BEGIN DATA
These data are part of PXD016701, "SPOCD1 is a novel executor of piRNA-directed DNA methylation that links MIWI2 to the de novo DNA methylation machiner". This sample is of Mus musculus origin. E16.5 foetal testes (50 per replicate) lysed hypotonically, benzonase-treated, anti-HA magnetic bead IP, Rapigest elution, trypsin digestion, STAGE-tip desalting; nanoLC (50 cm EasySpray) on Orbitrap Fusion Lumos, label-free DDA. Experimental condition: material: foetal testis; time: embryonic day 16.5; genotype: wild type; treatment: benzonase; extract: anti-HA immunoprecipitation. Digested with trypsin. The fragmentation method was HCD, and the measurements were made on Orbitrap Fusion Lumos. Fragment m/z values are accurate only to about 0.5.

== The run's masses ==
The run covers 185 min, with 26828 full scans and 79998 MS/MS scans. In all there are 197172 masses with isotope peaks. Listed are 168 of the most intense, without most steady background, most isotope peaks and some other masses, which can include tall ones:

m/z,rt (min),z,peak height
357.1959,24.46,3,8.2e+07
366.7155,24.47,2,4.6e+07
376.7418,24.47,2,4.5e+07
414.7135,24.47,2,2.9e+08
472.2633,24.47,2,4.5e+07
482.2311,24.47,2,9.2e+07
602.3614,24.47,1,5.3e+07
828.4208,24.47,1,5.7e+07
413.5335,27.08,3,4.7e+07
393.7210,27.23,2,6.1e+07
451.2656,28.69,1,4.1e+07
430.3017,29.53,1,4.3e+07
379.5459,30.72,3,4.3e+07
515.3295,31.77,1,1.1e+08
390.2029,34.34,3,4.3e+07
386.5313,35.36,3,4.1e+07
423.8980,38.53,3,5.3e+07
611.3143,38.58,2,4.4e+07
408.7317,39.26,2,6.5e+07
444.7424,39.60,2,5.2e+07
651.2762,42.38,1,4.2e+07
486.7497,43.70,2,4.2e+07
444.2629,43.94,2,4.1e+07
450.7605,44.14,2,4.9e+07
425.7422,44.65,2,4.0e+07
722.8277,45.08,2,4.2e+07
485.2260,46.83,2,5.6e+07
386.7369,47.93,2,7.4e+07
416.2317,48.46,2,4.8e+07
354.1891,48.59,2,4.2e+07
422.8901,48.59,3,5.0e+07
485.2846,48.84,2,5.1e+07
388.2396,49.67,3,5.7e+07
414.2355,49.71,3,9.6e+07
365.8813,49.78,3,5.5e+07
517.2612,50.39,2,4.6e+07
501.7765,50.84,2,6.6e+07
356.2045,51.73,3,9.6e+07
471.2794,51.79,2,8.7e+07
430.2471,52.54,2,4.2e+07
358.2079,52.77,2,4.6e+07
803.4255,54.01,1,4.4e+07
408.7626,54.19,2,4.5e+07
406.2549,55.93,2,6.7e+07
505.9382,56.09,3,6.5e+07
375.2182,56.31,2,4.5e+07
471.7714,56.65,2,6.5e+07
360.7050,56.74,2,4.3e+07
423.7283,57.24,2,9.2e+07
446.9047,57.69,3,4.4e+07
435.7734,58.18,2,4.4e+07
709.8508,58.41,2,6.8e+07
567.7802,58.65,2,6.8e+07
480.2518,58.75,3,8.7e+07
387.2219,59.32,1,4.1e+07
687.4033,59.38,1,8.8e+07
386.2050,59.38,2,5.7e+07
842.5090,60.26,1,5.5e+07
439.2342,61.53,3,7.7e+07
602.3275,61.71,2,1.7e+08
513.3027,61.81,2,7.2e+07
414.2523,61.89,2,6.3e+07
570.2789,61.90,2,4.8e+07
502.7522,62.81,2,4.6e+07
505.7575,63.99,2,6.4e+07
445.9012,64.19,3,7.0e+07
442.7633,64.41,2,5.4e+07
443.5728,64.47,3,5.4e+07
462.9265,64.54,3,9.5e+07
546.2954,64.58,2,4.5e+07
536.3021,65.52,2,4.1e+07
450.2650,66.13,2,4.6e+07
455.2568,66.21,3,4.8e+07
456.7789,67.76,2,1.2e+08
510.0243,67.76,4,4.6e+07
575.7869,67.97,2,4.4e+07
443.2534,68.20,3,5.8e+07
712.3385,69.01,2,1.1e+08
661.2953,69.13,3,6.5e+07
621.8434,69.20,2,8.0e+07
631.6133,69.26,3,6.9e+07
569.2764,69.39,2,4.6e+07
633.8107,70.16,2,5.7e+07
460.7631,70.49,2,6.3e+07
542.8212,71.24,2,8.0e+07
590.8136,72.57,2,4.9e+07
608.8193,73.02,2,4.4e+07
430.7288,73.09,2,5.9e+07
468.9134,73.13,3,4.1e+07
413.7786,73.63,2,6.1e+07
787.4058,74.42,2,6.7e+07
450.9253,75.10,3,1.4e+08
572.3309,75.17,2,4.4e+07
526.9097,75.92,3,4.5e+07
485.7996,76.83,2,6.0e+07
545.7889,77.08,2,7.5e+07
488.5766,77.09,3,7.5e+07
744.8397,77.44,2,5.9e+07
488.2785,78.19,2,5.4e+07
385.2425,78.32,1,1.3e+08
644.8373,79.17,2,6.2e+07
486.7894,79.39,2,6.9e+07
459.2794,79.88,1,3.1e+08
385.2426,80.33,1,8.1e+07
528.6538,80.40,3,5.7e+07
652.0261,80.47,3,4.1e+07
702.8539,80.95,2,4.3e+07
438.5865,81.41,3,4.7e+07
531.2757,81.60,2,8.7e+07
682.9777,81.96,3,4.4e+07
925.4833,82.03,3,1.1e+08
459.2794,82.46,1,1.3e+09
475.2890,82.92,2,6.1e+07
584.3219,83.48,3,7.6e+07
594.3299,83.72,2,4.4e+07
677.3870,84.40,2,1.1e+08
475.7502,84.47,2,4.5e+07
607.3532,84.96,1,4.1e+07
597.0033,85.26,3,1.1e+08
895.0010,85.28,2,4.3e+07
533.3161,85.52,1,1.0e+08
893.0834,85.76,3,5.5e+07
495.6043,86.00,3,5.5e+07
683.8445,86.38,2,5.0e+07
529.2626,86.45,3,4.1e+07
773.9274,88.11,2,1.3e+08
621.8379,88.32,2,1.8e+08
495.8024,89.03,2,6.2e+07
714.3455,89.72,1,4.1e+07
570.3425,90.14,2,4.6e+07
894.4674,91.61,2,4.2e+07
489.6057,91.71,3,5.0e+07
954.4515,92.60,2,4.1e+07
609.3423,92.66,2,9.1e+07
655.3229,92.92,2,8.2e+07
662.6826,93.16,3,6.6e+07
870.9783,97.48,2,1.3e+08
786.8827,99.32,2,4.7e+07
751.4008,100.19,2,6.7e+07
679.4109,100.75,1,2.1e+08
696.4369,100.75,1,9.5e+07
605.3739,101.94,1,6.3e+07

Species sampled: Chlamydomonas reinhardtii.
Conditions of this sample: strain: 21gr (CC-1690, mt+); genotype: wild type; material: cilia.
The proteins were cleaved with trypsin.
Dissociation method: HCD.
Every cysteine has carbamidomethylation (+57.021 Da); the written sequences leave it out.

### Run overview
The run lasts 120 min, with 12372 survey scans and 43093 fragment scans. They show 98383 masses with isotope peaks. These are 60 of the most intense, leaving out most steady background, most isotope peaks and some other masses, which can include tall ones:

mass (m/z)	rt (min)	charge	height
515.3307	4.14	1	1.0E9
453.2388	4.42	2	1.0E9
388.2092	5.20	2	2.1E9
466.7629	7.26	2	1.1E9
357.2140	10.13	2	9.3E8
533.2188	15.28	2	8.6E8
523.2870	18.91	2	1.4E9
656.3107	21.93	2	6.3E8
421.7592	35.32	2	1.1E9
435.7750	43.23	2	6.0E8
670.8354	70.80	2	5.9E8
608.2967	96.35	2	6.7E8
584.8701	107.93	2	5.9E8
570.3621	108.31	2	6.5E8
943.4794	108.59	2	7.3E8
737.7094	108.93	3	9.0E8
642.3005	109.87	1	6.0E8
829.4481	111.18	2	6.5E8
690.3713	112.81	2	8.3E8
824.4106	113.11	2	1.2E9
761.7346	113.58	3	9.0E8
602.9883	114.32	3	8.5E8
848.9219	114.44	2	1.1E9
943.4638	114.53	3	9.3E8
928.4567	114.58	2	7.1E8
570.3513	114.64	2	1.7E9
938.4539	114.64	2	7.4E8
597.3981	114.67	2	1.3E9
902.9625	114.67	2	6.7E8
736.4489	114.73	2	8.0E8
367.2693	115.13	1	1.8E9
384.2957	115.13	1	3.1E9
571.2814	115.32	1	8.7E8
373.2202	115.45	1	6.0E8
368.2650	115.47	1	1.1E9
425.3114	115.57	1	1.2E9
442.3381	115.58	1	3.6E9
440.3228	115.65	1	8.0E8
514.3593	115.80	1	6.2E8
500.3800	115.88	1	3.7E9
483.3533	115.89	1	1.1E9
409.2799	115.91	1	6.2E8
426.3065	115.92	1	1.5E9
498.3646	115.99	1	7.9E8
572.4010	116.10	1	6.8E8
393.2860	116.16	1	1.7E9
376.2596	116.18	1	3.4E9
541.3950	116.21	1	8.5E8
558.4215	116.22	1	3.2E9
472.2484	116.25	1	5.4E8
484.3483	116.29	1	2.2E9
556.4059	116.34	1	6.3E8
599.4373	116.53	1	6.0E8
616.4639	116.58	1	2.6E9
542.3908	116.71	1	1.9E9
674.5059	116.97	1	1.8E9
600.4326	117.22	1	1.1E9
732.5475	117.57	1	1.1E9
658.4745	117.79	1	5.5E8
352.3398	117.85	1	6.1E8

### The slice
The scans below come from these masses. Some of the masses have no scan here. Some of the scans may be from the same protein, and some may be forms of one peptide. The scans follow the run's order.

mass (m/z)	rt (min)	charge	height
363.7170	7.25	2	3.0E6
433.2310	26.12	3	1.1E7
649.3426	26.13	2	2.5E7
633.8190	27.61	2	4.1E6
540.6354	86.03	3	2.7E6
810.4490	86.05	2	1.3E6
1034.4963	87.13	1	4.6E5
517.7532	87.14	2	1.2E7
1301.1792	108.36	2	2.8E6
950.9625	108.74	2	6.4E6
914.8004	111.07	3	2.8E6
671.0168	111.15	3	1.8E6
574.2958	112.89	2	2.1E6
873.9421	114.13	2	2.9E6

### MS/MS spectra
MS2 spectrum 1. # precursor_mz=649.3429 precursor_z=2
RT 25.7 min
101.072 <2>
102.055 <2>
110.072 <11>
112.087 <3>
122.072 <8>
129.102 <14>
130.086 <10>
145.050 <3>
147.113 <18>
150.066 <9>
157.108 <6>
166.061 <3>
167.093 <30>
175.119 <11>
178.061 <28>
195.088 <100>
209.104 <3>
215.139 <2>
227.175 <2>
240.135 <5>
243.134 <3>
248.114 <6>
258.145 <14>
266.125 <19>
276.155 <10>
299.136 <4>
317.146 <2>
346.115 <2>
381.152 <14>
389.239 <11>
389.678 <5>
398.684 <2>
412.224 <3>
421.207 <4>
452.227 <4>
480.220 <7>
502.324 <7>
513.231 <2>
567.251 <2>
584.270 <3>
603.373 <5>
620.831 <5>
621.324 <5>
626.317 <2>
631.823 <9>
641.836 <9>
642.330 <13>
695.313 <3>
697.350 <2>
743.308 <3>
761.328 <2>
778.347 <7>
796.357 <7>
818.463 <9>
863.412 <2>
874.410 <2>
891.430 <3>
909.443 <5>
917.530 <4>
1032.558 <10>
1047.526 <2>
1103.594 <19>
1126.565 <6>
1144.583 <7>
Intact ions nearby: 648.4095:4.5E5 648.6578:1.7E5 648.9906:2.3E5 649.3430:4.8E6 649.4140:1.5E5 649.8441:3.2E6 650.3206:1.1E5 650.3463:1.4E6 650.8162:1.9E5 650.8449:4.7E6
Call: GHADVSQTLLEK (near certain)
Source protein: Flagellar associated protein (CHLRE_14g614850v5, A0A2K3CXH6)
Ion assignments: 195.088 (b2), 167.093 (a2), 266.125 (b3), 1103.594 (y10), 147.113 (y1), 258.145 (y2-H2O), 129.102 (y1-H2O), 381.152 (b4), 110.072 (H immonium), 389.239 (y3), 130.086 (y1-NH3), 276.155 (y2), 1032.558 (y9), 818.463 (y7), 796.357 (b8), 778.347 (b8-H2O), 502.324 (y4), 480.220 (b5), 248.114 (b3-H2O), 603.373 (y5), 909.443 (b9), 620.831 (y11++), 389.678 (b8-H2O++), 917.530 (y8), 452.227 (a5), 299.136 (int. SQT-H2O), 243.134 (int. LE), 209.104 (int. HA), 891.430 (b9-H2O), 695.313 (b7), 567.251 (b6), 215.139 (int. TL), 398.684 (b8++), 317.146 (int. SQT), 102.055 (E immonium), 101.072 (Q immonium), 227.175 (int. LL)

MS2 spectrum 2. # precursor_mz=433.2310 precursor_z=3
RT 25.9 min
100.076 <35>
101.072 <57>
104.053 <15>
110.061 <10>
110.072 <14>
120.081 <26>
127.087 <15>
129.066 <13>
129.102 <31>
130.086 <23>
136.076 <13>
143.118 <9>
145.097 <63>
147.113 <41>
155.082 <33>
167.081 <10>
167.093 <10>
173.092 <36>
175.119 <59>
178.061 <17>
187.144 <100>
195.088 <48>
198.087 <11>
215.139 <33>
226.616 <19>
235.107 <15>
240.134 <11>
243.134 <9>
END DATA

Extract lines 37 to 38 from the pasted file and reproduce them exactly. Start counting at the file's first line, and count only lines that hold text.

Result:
388.2396,49.67,3,5.7e+07
414.2355,49.71,3,9.6e+07